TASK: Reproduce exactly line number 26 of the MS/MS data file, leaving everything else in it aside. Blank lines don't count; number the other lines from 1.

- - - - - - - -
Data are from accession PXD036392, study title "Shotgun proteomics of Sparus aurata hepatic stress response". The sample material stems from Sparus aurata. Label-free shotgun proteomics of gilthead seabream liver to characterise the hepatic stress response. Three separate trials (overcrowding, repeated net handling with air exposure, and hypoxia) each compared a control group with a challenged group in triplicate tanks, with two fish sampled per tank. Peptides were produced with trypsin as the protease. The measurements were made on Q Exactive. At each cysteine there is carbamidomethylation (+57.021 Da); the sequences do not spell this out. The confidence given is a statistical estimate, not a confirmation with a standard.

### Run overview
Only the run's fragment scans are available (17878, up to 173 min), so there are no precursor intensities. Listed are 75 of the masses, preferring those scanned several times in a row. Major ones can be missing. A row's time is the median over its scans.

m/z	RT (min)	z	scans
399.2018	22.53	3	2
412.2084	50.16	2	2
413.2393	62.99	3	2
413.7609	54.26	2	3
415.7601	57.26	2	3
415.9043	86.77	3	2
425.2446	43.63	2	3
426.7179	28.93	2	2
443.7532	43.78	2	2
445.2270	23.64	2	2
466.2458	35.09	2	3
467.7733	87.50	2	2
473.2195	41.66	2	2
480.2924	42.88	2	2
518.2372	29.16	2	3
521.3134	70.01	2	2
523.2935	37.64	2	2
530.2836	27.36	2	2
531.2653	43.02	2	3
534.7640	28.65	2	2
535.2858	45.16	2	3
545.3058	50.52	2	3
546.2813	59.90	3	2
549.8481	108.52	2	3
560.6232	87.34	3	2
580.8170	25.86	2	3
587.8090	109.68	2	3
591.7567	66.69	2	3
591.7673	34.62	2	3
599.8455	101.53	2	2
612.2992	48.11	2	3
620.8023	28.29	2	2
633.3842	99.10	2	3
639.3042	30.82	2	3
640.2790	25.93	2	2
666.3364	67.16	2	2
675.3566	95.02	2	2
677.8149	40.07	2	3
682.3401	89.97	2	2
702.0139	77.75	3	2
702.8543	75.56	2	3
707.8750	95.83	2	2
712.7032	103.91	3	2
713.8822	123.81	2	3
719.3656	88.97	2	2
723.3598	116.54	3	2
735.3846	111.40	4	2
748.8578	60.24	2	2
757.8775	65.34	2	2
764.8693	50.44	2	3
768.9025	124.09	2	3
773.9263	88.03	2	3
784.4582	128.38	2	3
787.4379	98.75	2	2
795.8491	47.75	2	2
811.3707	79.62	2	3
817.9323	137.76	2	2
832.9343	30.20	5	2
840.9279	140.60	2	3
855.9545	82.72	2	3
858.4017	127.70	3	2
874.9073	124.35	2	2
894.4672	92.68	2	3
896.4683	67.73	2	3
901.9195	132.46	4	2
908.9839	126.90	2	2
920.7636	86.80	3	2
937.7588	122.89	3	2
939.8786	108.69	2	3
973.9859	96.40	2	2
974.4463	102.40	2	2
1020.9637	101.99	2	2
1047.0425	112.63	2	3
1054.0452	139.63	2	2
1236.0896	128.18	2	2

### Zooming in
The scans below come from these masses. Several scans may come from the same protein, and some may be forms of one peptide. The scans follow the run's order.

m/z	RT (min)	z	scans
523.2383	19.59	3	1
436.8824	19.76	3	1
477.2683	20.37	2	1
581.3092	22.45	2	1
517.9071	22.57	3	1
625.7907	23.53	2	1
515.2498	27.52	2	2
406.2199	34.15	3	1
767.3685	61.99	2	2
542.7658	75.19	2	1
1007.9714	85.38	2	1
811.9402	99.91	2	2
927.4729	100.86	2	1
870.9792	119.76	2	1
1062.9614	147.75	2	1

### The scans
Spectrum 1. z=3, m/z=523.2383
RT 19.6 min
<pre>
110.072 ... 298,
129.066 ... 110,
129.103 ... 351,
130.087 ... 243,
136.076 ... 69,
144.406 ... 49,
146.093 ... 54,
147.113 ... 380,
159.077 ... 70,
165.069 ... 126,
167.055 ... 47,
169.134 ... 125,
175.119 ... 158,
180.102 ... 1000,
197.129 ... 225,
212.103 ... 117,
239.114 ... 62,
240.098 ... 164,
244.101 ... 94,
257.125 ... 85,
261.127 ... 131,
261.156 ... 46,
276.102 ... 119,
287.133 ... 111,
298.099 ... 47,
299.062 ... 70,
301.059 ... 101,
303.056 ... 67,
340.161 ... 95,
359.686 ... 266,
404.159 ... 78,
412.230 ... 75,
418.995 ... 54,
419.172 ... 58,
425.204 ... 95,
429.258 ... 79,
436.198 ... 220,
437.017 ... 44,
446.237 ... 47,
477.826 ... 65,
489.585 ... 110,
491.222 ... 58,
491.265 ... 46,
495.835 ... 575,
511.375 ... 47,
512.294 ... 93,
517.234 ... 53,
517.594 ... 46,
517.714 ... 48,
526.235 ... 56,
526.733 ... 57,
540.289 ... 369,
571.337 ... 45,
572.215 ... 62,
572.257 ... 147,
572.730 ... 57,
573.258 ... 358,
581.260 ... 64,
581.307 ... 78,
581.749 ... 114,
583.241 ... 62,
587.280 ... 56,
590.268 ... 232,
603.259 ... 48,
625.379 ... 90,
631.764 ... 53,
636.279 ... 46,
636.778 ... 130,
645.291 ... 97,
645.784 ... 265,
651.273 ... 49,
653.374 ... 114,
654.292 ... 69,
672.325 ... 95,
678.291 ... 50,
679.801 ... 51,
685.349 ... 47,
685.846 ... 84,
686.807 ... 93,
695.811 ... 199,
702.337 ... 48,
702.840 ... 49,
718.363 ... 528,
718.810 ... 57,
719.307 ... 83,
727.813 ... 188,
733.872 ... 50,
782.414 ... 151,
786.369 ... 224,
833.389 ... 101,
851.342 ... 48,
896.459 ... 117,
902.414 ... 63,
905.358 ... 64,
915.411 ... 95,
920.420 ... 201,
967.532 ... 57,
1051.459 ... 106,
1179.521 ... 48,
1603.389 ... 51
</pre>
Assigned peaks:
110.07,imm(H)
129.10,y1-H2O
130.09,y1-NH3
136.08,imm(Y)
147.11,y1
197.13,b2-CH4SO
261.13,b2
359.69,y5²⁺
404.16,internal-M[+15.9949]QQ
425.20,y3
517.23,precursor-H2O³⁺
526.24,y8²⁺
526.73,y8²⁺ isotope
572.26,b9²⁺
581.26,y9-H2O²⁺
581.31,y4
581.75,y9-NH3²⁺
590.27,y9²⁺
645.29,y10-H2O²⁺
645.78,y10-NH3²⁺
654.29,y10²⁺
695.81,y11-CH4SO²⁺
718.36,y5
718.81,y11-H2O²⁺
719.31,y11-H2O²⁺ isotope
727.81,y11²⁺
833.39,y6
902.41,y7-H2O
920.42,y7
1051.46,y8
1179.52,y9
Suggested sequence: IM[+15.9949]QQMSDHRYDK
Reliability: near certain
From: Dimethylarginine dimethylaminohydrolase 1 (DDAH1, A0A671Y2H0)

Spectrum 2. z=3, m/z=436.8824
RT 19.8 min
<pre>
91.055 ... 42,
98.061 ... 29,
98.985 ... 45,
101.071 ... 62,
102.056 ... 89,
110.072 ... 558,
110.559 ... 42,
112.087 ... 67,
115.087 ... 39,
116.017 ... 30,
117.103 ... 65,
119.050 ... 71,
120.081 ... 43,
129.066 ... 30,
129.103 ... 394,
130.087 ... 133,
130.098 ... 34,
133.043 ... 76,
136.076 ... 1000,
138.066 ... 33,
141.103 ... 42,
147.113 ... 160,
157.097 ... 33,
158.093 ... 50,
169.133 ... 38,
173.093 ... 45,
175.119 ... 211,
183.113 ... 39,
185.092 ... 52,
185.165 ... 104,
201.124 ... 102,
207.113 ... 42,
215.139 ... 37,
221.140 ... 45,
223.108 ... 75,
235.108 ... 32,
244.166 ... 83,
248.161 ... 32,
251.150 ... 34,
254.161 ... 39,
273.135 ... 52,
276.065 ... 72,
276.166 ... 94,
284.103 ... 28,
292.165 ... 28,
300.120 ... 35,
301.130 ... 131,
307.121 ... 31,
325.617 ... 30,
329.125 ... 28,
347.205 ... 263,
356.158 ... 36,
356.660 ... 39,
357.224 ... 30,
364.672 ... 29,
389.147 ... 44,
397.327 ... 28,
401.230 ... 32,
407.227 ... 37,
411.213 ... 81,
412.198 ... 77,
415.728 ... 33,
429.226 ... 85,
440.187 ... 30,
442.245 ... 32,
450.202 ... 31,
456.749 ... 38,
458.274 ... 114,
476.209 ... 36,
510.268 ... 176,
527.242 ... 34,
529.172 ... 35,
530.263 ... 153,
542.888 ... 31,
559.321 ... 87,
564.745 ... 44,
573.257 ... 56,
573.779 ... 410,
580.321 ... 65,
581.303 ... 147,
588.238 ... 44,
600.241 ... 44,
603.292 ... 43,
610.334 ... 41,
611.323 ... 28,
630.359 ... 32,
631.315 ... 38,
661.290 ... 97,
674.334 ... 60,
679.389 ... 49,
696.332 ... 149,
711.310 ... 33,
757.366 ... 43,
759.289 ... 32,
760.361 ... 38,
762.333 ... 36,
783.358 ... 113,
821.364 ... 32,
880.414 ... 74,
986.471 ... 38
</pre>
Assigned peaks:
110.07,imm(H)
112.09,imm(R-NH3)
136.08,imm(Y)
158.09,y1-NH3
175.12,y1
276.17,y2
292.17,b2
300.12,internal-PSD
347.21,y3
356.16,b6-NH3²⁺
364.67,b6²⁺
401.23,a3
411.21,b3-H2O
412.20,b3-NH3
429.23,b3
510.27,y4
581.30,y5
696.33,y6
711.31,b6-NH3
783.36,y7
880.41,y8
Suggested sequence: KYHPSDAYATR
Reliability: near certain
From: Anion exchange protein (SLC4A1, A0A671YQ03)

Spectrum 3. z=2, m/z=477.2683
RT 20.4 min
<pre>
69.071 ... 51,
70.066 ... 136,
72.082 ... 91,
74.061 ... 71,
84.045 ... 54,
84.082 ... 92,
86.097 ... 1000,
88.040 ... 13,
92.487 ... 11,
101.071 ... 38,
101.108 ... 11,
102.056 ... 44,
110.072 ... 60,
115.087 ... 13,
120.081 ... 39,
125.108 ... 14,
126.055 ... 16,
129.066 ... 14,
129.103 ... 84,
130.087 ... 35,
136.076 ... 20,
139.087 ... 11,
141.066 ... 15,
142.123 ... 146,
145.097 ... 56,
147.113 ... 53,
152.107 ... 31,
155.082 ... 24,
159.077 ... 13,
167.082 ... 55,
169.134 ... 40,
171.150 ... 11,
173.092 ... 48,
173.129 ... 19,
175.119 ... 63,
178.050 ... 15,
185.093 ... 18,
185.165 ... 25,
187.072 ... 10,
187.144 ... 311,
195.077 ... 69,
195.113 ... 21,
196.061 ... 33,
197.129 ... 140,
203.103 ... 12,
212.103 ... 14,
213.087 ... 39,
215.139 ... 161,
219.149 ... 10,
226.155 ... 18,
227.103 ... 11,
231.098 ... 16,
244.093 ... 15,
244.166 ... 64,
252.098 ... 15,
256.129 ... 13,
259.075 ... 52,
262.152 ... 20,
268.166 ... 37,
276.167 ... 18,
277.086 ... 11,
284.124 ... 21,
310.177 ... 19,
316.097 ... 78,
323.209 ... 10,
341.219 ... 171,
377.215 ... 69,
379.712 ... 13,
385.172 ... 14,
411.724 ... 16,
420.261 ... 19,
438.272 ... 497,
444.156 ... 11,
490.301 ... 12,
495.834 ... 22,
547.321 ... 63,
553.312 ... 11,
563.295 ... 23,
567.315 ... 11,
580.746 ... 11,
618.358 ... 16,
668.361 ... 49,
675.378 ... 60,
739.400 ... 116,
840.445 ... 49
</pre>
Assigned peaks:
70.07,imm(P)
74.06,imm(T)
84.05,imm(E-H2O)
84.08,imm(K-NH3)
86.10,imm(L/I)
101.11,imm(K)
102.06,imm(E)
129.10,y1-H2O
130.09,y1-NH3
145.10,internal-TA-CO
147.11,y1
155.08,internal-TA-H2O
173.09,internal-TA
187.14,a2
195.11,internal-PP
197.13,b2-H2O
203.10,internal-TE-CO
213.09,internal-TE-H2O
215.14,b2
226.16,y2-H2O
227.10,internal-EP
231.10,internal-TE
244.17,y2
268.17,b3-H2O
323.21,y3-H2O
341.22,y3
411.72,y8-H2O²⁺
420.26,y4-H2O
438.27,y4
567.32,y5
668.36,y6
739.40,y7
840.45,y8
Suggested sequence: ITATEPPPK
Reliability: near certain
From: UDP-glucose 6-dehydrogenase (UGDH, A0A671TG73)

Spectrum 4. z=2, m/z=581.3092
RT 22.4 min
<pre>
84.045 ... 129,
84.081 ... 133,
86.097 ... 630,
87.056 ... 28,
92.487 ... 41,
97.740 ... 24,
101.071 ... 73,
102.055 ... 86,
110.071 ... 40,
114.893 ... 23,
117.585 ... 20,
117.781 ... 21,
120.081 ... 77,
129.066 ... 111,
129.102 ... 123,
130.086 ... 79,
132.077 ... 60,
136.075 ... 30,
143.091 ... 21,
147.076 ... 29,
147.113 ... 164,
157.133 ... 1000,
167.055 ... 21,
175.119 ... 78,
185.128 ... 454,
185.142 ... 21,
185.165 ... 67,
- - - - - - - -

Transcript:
545.3058	50.52	2	3